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California construction firms expect no layoffs in '14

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Many California construction firms plan to start hiring again, and most contractors predict demand will either grow or remain stable in virtually every market segment in 2014, according to a report released Tuesday by the Associated General Contractors of America.

Contractors surveyed said 25 percent of firms plan to hire this year and 75 percent said they don’t plan to change staffing levels. No one said they would lay off employees this year.

Of those firms that do plan to hire, everyone said it would be more than 25 people.

Contractors commented the most challenging aspect of the current workforce is having a "hard time filling some key professional positions, but no trouble filling craft worker positions," with estimators and project managers being most in demand.

Also, 56 percent of California contractors said it will become harder to find and hire qualified construction professionals over the next 12 months.

Contractors expected the retail, warehouse and lodging sectors to have the largest growth in the number of projects available to bid on in 2014, compared to 2013.

Some 46 percent of contractors expected this sector to expand, 35 percent saw it staying the same and 19 percent saw it declining.

The hospital and higher education markets had the second-highest confidence for growth, with 44 percent of contractors expecting these sectors to expand, 37 percent seeing it stay the same as last year and 19 percent seeing it drop.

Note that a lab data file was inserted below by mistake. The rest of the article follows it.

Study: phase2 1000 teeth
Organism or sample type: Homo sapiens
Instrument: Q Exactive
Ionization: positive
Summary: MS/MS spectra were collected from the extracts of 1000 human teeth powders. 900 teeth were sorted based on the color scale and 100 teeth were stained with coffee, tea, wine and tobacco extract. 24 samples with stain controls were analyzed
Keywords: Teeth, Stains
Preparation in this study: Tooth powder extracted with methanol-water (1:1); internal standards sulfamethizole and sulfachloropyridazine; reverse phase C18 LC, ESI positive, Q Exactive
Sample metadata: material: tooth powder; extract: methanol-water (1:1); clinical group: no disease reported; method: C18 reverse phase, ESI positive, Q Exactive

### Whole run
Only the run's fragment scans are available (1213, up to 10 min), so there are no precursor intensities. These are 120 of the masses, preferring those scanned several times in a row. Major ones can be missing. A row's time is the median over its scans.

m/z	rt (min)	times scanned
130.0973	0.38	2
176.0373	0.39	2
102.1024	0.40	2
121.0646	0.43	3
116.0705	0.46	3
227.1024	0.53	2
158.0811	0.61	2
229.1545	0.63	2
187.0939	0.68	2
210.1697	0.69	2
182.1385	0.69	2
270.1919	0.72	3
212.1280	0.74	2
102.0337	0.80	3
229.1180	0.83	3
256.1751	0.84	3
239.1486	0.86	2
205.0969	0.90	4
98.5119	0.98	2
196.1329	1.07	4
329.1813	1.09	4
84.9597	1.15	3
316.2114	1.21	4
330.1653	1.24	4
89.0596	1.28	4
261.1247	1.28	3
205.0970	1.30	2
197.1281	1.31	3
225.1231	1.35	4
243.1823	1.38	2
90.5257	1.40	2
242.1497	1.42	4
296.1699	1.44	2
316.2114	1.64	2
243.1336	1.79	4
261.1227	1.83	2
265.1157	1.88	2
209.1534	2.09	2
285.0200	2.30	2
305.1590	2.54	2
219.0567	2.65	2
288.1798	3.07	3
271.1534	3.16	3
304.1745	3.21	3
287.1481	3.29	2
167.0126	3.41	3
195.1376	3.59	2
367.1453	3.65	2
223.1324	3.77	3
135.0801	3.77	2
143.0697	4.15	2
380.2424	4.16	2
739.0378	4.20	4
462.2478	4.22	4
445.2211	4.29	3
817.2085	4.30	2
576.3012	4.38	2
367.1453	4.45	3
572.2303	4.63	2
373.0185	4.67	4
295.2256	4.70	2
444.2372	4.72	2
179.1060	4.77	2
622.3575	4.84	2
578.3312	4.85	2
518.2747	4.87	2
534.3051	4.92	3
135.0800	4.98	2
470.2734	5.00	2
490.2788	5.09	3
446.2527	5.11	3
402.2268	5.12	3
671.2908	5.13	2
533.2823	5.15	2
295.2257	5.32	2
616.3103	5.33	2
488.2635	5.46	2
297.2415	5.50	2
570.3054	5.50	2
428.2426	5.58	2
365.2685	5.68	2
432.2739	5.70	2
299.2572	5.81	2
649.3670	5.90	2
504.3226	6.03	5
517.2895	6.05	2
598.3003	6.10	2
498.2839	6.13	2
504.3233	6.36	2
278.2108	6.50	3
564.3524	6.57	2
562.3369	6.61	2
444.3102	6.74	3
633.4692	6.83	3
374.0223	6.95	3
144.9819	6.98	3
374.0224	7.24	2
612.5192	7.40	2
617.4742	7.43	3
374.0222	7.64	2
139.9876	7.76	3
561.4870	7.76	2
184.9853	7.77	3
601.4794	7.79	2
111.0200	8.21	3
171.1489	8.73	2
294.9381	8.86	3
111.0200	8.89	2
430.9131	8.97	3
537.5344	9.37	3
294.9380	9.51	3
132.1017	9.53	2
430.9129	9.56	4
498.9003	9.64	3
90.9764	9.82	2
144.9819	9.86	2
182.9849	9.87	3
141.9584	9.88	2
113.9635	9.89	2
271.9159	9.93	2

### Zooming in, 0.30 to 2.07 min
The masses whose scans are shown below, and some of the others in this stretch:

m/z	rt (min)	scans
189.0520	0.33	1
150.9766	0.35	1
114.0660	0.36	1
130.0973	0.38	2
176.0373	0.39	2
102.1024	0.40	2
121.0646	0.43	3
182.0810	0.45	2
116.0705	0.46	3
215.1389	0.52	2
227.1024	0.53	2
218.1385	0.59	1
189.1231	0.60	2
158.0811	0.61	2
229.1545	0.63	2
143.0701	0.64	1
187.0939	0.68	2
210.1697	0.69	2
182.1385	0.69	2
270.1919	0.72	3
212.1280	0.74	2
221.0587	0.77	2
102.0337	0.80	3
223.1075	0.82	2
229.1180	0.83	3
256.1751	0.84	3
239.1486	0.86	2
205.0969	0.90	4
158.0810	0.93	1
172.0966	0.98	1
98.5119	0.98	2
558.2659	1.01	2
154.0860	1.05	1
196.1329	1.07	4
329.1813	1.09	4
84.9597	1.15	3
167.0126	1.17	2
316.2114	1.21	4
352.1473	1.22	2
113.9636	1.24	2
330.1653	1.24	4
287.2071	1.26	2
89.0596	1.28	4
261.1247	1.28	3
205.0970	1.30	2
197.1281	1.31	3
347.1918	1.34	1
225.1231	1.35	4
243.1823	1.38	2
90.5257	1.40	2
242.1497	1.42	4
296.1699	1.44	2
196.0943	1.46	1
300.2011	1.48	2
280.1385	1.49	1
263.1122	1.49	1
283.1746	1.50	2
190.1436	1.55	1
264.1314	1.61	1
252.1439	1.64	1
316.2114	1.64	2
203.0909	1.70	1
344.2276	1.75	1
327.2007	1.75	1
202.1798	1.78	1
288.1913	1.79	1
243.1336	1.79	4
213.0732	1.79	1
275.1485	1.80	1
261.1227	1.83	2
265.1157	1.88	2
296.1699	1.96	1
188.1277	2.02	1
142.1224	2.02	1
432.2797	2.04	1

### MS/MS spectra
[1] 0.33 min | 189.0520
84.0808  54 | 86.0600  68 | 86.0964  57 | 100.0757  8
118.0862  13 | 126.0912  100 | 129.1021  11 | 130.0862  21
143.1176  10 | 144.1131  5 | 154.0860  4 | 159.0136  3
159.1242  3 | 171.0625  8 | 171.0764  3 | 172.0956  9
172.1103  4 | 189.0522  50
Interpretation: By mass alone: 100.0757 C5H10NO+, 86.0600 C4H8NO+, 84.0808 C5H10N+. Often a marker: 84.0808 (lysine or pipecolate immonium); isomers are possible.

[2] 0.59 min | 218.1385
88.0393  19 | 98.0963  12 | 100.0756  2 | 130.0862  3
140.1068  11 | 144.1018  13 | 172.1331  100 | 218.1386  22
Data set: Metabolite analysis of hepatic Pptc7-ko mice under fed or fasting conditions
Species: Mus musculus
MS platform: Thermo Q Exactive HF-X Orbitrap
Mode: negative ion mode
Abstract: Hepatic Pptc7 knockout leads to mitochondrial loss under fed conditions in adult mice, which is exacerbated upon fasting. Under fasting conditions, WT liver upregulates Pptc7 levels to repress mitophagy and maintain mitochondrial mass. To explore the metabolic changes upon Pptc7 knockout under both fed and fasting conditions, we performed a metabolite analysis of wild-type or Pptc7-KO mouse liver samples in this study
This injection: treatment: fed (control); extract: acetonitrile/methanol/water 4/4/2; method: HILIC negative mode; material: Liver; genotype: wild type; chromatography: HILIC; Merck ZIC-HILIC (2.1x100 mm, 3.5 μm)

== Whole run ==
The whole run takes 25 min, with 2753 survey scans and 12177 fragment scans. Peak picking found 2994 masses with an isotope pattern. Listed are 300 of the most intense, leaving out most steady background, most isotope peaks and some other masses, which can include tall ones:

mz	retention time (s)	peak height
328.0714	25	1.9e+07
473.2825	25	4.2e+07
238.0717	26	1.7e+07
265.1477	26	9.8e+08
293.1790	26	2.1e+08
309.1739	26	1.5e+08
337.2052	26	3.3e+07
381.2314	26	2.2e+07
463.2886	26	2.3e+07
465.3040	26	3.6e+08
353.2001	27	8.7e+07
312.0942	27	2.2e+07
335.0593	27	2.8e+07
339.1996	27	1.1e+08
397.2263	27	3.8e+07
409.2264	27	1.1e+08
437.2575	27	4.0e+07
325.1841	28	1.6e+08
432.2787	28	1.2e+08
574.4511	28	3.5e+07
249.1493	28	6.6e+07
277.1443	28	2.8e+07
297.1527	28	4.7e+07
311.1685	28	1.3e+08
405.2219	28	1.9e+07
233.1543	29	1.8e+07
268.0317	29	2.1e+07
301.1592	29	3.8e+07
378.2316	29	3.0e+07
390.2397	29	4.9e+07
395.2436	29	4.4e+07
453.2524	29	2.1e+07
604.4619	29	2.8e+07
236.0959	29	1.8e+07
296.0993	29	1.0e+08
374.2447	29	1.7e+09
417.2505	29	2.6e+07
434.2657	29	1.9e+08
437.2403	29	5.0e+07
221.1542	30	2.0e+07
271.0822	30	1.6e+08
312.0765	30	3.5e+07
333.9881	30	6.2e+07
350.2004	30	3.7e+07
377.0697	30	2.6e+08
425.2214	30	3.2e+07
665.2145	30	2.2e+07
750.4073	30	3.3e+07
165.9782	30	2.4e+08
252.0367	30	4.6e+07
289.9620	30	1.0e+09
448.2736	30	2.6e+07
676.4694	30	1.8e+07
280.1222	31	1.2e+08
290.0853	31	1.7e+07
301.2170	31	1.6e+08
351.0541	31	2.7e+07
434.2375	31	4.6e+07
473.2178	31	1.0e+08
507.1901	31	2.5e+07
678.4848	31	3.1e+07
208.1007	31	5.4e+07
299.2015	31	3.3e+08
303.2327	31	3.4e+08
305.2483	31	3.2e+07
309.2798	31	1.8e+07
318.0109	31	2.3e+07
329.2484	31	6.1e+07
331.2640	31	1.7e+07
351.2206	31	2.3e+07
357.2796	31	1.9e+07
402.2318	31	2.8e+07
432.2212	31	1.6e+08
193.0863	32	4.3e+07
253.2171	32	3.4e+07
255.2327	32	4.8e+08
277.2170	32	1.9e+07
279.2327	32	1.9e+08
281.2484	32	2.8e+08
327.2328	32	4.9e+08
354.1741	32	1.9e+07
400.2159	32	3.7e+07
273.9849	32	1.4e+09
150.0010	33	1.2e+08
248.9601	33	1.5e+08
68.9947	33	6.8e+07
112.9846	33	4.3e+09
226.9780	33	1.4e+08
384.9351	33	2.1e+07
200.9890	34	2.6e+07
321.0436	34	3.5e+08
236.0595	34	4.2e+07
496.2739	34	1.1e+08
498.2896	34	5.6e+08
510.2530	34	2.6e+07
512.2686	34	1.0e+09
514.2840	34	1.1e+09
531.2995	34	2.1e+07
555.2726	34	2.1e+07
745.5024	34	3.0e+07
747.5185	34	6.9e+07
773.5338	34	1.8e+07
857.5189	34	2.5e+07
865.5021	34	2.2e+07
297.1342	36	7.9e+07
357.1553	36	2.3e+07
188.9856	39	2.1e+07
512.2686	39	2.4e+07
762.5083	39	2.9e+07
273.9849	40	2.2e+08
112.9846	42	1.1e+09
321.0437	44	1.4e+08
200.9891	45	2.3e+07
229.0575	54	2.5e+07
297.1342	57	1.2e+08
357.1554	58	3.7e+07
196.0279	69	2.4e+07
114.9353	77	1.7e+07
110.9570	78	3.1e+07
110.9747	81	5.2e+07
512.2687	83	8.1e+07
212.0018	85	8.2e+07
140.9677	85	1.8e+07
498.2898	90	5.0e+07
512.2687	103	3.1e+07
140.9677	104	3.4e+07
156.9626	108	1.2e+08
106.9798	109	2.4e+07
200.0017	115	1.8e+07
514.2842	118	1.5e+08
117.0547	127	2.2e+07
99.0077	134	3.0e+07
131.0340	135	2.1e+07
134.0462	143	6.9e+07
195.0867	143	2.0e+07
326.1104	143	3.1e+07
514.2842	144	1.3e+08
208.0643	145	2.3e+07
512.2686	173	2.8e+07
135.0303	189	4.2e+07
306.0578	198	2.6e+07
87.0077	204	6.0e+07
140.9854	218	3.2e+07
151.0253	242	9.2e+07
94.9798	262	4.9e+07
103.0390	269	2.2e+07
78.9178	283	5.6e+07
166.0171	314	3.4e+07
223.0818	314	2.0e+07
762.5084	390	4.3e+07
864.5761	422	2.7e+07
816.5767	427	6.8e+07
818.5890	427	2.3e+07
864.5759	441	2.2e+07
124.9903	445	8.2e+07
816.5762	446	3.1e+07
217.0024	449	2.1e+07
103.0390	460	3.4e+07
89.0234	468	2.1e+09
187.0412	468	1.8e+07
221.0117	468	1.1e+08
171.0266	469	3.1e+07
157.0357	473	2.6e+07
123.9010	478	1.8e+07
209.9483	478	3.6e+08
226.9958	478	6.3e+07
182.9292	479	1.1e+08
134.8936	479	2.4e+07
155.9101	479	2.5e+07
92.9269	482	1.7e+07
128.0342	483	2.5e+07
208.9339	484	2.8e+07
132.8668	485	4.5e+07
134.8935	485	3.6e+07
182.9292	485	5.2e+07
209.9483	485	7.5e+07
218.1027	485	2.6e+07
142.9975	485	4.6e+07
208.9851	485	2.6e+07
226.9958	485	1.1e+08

Kindergarten through 12th-grade construction projects were scheduled to increase only 18 percent, the contractors said, the lowest of the 11 sectors the employment outlook reported.

Some 27 percent said money allocated for these projects will dip, and 55 percent said it will stay the same as in 2013.

Some 48 percent expected power and energy projects will stay the same; the rest said the projects will drop 10 percent from last year.

Also, 59 percent of contractors said water and sewer projects will stay the same compared to the other 11 sectors.

Contractors expect the other six sectors to be higher by the following: highway, 38 percent; public transportation, 43 percent; manufacturing, 28 percent; public buildings, 36 percent; private office, 31 percent; military construction, 26 percent.

The outlook was based on survey results from over 800 construction firms from every state and Washington, D.C. Each firm’s data is compiled and divided based on its location.

Contractors of every size answered more than 40 questions about their hiring expectations for this year.

Over all around the country, about 41 percent of firms that did not change staff levels last year reported they plan to start expanding payrolls in 2014; only 2 percent plan to start laying off workers.

Net hiring is likely to be relatively modest, with 86 percent of firms reporting they plan to hire 25 or fewer new employees this year.

“Contractors are more optimistic about 2014 than they have been in a long time,” said Stephen Sandherr, CEO of the Associated General Contractors of America. “While the industry has a long way to go before it returns to the employment and activity levels it experienced in the middle of the last decade, conditions are heading in the right direction.”

Contractors across the United States had a relatively positive outlook for virtually all 11 market segments covered in the report, in particular for private-sector segments.

For five of those segments, at least 40 percent of respondents expected the market to expand and fewer than 20 percent expected the market to decline in 2014.

Among public sector segments, contractors were more optimistic about demands for new water and sewer construction.

Contractors are mildly optimistic about the highway construction market.

Sandherr added that contractors’ market expectations are significantly more optimistic than they were at this time last year.

At that time, a majority of contractors expected demand for highway, public transportation, public building, retail, warehouse and lodging, K-12 schools and private officers to shrink.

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